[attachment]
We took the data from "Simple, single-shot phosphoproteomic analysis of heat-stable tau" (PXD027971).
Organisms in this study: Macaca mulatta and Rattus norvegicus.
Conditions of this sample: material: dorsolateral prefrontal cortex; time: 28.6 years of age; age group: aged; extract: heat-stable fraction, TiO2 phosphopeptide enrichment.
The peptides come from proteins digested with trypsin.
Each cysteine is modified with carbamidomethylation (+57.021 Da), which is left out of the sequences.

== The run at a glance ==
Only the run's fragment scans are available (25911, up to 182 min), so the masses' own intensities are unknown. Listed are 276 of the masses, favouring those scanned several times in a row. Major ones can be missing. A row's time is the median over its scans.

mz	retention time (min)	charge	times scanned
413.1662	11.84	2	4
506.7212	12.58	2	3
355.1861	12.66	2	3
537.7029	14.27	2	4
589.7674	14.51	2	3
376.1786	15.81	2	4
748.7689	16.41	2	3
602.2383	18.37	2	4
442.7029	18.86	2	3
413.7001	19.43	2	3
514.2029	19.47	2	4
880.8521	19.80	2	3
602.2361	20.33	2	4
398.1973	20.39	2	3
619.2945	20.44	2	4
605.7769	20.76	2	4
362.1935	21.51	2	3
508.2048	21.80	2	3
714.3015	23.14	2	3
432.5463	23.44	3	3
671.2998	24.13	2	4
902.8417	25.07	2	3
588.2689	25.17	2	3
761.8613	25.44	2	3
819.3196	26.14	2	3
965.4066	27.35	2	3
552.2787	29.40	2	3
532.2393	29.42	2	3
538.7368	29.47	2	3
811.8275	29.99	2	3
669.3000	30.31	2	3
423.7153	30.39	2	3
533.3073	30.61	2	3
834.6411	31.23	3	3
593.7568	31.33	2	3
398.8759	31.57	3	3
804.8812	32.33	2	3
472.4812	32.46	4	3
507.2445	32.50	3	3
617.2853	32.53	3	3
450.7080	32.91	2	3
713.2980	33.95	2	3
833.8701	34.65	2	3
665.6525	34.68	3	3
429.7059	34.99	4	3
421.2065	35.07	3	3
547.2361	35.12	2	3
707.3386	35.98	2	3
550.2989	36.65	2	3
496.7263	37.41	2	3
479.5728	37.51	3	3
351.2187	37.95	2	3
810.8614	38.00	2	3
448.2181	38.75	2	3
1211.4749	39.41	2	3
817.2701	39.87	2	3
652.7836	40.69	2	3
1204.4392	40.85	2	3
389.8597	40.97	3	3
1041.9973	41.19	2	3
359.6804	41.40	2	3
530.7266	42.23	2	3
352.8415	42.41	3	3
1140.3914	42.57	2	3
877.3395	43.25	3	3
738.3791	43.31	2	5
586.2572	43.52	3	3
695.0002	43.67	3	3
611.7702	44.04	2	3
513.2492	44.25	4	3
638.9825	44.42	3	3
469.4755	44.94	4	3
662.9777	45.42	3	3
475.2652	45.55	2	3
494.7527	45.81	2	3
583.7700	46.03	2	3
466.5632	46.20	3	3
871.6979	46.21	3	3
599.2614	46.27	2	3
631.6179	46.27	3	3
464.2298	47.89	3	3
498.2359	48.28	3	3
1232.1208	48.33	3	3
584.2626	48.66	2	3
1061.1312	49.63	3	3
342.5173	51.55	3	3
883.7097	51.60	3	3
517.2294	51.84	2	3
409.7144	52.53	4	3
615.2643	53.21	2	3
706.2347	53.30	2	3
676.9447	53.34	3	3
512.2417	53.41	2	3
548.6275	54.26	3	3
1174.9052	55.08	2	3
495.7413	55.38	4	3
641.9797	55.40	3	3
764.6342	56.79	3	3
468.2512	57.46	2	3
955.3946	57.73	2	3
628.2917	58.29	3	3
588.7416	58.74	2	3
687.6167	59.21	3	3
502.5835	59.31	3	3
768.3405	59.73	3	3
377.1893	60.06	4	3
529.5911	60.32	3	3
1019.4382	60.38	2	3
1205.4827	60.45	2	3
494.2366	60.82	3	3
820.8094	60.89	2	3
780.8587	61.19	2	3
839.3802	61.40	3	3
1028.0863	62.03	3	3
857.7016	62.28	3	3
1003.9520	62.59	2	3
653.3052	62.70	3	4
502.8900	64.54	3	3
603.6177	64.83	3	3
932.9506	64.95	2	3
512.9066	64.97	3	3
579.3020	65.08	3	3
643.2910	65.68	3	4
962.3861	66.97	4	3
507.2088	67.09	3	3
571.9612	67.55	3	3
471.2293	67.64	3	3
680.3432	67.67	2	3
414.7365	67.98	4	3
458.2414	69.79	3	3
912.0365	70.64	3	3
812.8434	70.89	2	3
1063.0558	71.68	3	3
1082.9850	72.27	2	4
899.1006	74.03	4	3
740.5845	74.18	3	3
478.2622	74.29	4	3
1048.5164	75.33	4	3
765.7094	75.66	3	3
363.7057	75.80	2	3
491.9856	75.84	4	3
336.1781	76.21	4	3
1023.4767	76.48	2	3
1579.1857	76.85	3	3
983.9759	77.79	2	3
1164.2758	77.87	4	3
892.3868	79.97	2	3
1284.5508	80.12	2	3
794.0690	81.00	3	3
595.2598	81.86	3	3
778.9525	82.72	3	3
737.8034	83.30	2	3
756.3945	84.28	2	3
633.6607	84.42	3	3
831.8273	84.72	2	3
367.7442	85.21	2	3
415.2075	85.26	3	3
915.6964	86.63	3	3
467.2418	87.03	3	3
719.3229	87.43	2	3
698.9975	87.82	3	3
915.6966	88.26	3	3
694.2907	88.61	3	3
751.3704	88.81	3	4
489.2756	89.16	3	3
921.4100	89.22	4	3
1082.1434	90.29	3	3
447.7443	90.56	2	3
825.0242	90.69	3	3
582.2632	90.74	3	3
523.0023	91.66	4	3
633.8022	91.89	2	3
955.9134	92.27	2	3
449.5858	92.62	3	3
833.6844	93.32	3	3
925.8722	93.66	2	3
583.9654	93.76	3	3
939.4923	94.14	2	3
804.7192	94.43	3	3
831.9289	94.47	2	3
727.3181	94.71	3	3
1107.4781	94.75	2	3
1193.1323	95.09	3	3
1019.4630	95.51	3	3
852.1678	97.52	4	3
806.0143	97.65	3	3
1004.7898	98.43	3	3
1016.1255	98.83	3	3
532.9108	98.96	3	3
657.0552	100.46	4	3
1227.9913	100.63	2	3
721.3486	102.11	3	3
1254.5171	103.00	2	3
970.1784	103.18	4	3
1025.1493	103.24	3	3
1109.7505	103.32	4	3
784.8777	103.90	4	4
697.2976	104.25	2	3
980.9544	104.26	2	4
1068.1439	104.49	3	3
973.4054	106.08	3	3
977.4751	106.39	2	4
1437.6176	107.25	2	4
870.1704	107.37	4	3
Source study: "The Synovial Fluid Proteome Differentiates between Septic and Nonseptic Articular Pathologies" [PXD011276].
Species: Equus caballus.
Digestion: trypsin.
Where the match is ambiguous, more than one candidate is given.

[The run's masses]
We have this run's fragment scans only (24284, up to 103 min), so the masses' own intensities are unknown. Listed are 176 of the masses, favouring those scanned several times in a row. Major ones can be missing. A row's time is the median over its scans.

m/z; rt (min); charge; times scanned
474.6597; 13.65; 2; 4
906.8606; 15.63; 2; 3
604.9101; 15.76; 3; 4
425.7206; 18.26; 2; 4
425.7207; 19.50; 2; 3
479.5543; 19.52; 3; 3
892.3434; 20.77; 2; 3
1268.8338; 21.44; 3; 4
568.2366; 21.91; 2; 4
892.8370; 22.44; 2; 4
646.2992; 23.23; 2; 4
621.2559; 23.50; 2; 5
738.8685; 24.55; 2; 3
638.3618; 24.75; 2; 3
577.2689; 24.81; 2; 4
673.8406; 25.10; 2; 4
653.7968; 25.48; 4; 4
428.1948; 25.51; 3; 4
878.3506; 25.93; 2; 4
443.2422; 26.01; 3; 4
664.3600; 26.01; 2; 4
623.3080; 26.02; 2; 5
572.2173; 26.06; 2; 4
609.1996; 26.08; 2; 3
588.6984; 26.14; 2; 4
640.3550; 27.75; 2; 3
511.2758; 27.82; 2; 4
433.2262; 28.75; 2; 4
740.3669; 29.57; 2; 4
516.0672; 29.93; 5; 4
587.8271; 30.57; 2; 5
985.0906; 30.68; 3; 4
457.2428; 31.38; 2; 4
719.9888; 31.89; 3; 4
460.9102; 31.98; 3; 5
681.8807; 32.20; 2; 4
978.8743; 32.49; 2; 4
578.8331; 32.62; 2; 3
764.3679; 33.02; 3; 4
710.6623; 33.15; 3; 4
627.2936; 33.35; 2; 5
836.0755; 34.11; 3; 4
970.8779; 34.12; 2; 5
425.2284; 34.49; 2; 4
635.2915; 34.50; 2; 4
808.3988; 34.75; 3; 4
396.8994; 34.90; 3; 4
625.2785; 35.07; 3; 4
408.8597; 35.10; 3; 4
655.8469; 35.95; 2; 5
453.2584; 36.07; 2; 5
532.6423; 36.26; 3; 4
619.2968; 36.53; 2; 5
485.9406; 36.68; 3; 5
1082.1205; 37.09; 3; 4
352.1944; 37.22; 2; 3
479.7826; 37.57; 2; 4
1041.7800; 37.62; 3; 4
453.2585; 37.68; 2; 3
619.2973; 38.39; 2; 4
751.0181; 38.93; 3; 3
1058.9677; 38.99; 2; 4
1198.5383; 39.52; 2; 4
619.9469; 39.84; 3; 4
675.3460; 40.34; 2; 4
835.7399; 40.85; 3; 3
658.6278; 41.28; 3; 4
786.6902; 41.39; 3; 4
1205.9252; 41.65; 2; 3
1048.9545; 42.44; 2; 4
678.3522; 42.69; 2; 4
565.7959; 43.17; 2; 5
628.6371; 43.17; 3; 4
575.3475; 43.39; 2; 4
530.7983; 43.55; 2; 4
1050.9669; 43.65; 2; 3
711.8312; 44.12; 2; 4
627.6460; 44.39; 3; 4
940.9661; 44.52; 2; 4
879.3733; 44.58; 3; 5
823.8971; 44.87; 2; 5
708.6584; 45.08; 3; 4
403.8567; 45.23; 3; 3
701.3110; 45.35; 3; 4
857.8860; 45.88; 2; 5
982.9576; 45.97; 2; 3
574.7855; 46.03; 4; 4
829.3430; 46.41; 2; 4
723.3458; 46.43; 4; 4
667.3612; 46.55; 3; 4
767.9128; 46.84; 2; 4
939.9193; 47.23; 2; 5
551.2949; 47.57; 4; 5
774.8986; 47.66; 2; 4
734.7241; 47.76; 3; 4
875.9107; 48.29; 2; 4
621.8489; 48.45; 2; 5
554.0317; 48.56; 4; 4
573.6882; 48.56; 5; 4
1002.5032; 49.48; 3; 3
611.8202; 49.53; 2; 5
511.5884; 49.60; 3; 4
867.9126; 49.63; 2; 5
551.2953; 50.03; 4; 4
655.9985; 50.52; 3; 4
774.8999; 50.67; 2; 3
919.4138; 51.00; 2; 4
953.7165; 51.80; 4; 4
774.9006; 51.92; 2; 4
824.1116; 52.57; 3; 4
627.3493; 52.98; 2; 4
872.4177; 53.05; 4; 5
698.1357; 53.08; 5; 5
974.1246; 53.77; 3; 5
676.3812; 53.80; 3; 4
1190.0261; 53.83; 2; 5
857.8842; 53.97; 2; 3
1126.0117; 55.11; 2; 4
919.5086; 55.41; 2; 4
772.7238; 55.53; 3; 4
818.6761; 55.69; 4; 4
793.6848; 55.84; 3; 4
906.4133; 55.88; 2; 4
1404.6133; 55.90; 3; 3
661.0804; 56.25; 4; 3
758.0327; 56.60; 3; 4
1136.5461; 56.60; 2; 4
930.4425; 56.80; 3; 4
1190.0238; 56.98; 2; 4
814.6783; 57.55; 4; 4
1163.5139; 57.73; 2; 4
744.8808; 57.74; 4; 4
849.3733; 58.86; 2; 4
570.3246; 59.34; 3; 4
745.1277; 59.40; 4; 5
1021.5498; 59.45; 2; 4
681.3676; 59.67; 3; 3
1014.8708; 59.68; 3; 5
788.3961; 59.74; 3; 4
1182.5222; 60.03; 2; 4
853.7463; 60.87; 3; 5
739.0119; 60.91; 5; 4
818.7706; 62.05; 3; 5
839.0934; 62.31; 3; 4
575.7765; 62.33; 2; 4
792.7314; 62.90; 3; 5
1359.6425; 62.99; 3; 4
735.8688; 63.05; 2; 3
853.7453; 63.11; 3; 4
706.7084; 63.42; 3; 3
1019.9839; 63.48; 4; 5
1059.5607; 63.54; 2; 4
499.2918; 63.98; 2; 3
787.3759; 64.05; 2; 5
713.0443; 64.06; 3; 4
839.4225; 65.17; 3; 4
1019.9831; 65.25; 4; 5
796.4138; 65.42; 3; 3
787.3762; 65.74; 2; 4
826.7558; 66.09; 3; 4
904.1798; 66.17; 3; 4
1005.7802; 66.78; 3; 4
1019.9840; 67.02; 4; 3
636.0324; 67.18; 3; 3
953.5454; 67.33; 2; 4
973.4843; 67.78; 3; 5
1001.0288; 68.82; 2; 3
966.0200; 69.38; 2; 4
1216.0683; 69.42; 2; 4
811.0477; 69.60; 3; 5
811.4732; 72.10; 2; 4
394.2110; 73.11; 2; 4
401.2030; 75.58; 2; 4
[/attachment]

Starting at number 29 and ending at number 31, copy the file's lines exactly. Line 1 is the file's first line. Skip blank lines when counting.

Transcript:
671.2998	24.13	2	4
902.8417	25.07	2	3
588.2689	25.17	2	3